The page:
He spent several terms at the school with the children with no other incidents until the one that led to criminal charge, he said, adding: “There was a lot of time spent building rapport and throughout that time [and] never, ever was there any concern of me being bad person and hurting these children.”

The judge agreed that his mau rākau work had been “highly commendable”.

“I very much hope that this is something that you will be able to continue,” she said.

Wiremu’s road to sentencing and appeal has been a long one.

His first sentencing hearing in August 2021 was reset after he failed to appear, and a hearing that followed days later was reset because a te reo Māori interpreter was not on hand. At other hearings, he complained the interpreter provided didn’t speak the same dialect as him and so might not have been up to the task of relaying the nuances of what he was trying to convey. Lengthy delays caused by the Covid-19 Delta variant outbreak followed, but he was up for sentencing again in March 2022.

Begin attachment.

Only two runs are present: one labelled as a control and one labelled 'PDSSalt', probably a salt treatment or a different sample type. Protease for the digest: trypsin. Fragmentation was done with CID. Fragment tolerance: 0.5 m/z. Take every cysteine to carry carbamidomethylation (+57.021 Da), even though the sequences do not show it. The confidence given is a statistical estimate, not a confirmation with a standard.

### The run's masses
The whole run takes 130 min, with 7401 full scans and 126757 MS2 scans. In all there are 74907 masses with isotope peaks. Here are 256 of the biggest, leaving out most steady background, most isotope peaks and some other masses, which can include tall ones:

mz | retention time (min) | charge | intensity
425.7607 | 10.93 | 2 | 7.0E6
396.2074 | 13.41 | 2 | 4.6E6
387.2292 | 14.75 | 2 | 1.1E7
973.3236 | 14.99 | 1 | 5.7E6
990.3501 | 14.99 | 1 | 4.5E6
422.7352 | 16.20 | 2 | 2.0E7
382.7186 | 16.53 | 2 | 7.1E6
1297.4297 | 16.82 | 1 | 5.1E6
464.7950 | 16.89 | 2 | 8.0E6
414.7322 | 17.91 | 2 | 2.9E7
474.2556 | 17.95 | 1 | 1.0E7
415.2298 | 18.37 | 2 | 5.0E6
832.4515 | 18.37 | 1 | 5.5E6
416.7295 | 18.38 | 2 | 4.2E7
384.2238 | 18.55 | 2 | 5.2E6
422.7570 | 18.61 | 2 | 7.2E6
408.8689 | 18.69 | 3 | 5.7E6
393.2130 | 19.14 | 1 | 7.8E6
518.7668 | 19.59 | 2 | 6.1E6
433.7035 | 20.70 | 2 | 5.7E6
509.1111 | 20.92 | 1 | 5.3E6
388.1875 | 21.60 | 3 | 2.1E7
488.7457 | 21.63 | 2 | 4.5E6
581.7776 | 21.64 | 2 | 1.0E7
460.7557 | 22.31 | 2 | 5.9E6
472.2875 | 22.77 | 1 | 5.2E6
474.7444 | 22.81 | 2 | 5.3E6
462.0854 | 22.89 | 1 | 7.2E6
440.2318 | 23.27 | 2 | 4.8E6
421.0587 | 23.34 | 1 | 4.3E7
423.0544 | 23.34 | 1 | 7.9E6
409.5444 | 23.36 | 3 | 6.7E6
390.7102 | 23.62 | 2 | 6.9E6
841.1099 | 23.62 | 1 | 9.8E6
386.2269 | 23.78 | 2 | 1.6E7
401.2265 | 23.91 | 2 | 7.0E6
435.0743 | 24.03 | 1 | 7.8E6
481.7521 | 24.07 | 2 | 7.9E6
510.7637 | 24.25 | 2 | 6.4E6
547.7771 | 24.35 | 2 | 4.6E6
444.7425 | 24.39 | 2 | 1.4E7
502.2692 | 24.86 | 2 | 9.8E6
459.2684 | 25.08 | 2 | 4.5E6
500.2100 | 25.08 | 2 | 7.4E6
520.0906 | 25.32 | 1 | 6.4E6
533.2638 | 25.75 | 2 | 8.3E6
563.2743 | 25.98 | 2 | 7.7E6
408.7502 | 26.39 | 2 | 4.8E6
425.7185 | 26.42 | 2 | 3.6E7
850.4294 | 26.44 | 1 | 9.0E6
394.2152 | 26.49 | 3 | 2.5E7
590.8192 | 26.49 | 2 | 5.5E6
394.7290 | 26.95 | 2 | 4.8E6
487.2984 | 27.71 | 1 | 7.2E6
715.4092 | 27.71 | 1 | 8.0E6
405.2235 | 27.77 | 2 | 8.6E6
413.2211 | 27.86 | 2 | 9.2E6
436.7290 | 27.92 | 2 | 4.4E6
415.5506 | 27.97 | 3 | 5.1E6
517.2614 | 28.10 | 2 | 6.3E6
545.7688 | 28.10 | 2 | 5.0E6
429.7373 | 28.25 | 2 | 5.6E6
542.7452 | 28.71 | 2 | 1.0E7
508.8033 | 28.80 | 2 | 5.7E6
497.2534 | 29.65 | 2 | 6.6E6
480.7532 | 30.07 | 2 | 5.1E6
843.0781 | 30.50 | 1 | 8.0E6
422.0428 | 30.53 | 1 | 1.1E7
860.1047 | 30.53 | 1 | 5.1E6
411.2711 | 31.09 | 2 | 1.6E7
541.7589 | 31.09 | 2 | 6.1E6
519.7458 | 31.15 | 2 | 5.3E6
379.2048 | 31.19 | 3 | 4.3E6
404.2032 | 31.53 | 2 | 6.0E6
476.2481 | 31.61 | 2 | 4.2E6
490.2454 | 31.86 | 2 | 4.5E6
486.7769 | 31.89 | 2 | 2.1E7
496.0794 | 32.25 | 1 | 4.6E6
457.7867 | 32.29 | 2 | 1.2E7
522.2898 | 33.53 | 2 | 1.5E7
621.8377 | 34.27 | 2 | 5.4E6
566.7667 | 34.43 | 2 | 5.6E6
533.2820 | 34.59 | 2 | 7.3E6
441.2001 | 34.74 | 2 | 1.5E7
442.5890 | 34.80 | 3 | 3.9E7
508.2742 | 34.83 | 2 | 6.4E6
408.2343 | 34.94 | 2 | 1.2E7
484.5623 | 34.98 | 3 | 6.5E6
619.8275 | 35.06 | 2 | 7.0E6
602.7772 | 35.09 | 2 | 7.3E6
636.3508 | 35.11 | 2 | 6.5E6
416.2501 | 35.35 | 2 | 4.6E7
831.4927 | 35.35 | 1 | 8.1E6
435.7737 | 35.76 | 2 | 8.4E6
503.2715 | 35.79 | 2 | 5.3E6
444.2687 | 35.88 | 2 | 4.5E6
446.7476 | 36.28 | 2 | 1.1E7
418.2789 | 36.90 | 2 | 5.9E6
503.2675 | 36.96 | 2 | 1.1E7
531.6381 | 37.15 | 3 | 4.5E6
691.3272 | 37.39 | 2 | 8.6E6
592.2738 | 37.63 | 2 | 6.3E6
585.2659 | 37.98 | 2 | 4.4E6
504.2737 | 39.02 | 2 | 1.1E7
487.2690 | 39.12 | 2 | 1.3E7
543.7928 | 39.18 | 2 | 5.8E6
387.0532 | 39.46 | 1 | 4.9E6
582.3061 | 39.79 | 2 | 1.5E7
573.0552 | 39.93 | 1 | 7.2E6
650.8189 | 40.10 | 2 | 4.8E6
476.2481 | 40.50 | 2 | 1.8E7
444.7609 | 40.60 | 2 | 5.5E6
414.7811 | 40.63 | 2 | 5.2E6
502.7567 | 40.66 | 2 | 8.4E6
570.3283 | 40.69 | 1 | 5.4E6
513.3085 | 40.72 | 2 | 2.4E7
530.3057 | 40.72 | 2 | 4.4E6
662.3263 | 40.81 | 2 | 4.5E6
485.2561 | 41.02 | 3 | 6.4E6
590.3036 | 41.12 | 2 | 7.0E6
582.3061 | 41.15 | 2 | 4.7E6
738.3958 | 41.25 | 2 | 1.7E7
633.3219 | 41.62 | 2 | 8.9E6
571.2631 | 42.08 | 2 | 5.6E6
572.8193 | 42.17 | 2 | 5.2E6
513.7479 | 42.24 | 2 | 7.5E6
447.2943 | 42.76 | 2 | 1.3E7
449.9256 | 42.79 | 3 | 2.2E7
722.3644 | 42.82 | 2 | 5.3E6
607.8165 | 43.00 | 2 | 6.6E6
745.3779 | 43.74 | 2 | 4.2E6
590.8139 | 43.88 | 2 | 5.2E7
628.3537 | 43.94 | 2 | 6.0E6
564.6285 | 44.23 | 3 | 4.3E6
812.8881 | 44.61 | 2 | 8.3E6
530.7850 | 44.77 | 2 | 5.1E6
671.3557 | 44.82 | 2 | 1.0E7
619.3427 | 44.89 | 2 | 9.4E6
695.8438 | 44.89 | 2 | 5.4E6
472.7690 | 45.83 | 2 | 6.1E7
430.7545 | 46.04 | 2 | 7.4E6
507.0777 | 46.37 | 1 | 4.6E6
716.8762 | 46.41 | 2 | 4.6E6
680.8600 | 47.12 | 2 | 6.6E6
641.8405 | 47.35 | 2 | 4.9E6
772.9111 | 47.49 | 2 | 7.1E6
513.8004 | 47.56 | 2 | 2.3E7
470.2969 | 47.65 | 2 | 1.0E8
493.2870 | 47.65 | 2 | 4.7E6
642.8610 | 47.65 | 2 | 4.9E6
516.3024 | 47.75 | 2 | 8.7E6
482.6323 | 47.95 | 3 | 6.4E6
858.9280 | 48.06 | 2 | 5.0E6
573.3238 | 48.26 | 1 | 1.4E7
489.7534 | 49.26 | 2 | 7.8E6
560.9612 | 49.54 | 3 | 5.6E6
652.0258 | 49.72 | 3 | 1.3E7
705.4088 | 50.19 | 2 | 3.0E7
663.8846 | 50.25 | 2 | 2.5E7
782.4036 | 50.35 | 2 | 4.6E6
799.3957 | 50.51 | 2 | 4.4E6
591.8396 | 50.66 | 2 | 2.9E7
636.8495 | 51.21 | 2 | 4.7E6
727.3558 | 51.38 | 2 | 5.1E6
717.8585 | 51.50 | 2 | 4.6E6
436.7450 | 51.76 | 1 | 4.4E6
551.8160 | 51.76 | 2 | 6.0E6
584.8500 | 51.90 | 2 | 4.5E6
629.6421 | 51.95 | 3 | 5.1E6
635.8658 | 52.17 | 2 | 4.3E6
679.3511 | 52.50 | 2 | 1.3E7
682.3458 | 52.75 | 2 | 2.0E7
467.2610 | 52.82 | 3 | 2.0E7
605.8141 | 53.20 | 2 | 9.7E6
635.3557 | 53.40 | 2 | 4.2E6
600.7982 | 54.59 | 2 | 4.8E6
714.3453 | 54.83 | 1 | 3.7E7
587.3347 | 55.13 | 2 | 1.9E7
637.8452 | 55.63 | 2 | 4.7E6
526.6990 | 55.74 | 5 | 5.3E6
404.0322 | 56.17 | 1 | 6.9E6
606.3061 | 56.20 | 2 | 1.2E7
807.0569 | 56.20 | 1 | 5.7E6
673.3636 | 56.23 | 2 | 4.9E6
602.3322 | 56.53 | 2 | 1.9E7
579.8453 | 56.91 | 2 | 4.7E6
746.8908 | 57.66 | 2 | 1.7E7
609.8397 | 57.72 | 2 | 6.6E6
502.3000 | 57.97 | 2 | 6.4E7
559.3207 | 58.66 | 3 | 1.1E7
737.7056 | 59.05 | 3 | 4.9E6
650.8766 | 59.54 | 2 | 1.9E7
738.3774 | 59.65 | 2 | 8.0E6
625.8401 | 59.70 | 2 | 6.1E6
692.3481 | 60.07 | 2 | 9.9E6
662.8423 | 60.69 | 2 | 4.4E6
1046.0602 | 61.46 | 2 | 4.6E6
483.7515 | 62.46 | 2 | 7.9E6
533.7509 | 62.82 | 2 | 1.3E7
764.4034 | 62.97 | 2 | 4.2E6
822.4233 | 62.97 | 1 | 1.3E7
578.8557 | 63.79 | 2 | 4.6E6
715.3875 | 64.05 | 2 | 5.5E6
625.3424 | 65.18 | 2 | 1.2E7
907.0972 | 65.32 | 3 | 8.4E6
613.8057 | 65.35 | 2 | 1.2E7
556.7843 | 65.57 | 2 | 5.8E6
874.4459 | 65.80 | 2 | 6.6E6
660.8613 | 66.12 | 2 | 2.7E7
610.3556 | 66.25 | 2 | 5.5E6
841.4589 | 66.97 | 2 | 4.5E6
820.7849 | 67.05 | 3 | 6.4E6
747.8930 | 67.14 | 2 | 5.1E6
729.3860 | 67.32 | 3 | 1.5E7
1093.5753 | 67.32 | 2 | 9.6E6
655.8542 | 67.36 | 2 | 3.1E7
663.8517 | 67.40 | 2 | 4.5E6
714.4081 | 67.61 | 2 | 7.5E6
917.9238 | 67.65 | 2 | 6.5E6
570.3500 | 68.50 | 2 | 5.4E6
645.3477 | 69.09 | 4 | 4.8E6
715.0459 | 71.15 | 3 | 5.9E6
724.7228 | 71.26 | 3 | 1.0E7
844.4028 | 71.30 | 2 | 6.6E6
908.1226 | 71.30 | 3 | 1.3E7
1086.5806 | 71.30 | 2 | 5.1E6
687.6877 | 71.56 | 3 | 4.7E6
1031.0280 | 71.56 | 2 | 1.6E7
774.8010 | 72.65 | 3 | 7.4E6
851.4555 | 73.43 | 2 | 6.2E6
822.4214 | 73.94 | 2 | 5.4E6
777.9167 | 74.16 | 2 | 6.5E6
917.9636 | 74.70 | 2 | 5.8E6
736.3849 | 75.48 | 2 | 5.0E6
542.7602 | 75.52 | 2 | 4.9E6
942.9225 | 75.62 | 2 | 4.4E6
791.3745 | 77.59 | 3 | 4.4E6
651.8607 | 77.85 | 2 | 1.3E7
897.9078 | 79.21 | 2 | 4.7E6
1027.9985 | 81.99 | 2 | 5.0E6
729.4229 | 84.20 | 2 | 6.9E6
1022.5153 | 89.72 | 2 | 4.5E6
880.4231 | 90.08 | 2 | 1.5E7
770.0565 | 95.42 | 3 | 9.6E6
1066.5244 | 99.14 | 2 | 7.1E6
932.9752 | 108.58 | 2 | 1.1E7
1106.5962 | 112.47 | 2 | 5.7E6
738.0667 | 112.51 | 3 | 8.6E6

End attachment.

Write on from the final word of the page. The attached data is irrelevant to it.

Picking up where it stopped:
That hearing was derailed after he handed the judge a large pile of documents titled “counterclaim” and “affidavit of truth” challenging the jurisdiction and seeking to withdraw his guilty plea. During a follow-up hearing three months later, Wiremu argued his Tūhoe and Ngāti Ranginui heritage meant he is not bound by post-colonial law.

“He states he and his people have lived here on the whenua [land] from time immemorial,” the judge overseeing that hearing noted in his decision. “He submits the jurisdiction of this court does not apply to him. He also submits that since the dissolution of Parliament in 2002, legislation can be viewed as nothing more than corporate policy.”

But the law applies to all people present in New Zealand, the judge ruled. He ordered what would be the final sentencing date, to take place more than a year and a half after Wiremu first pleaded guilty.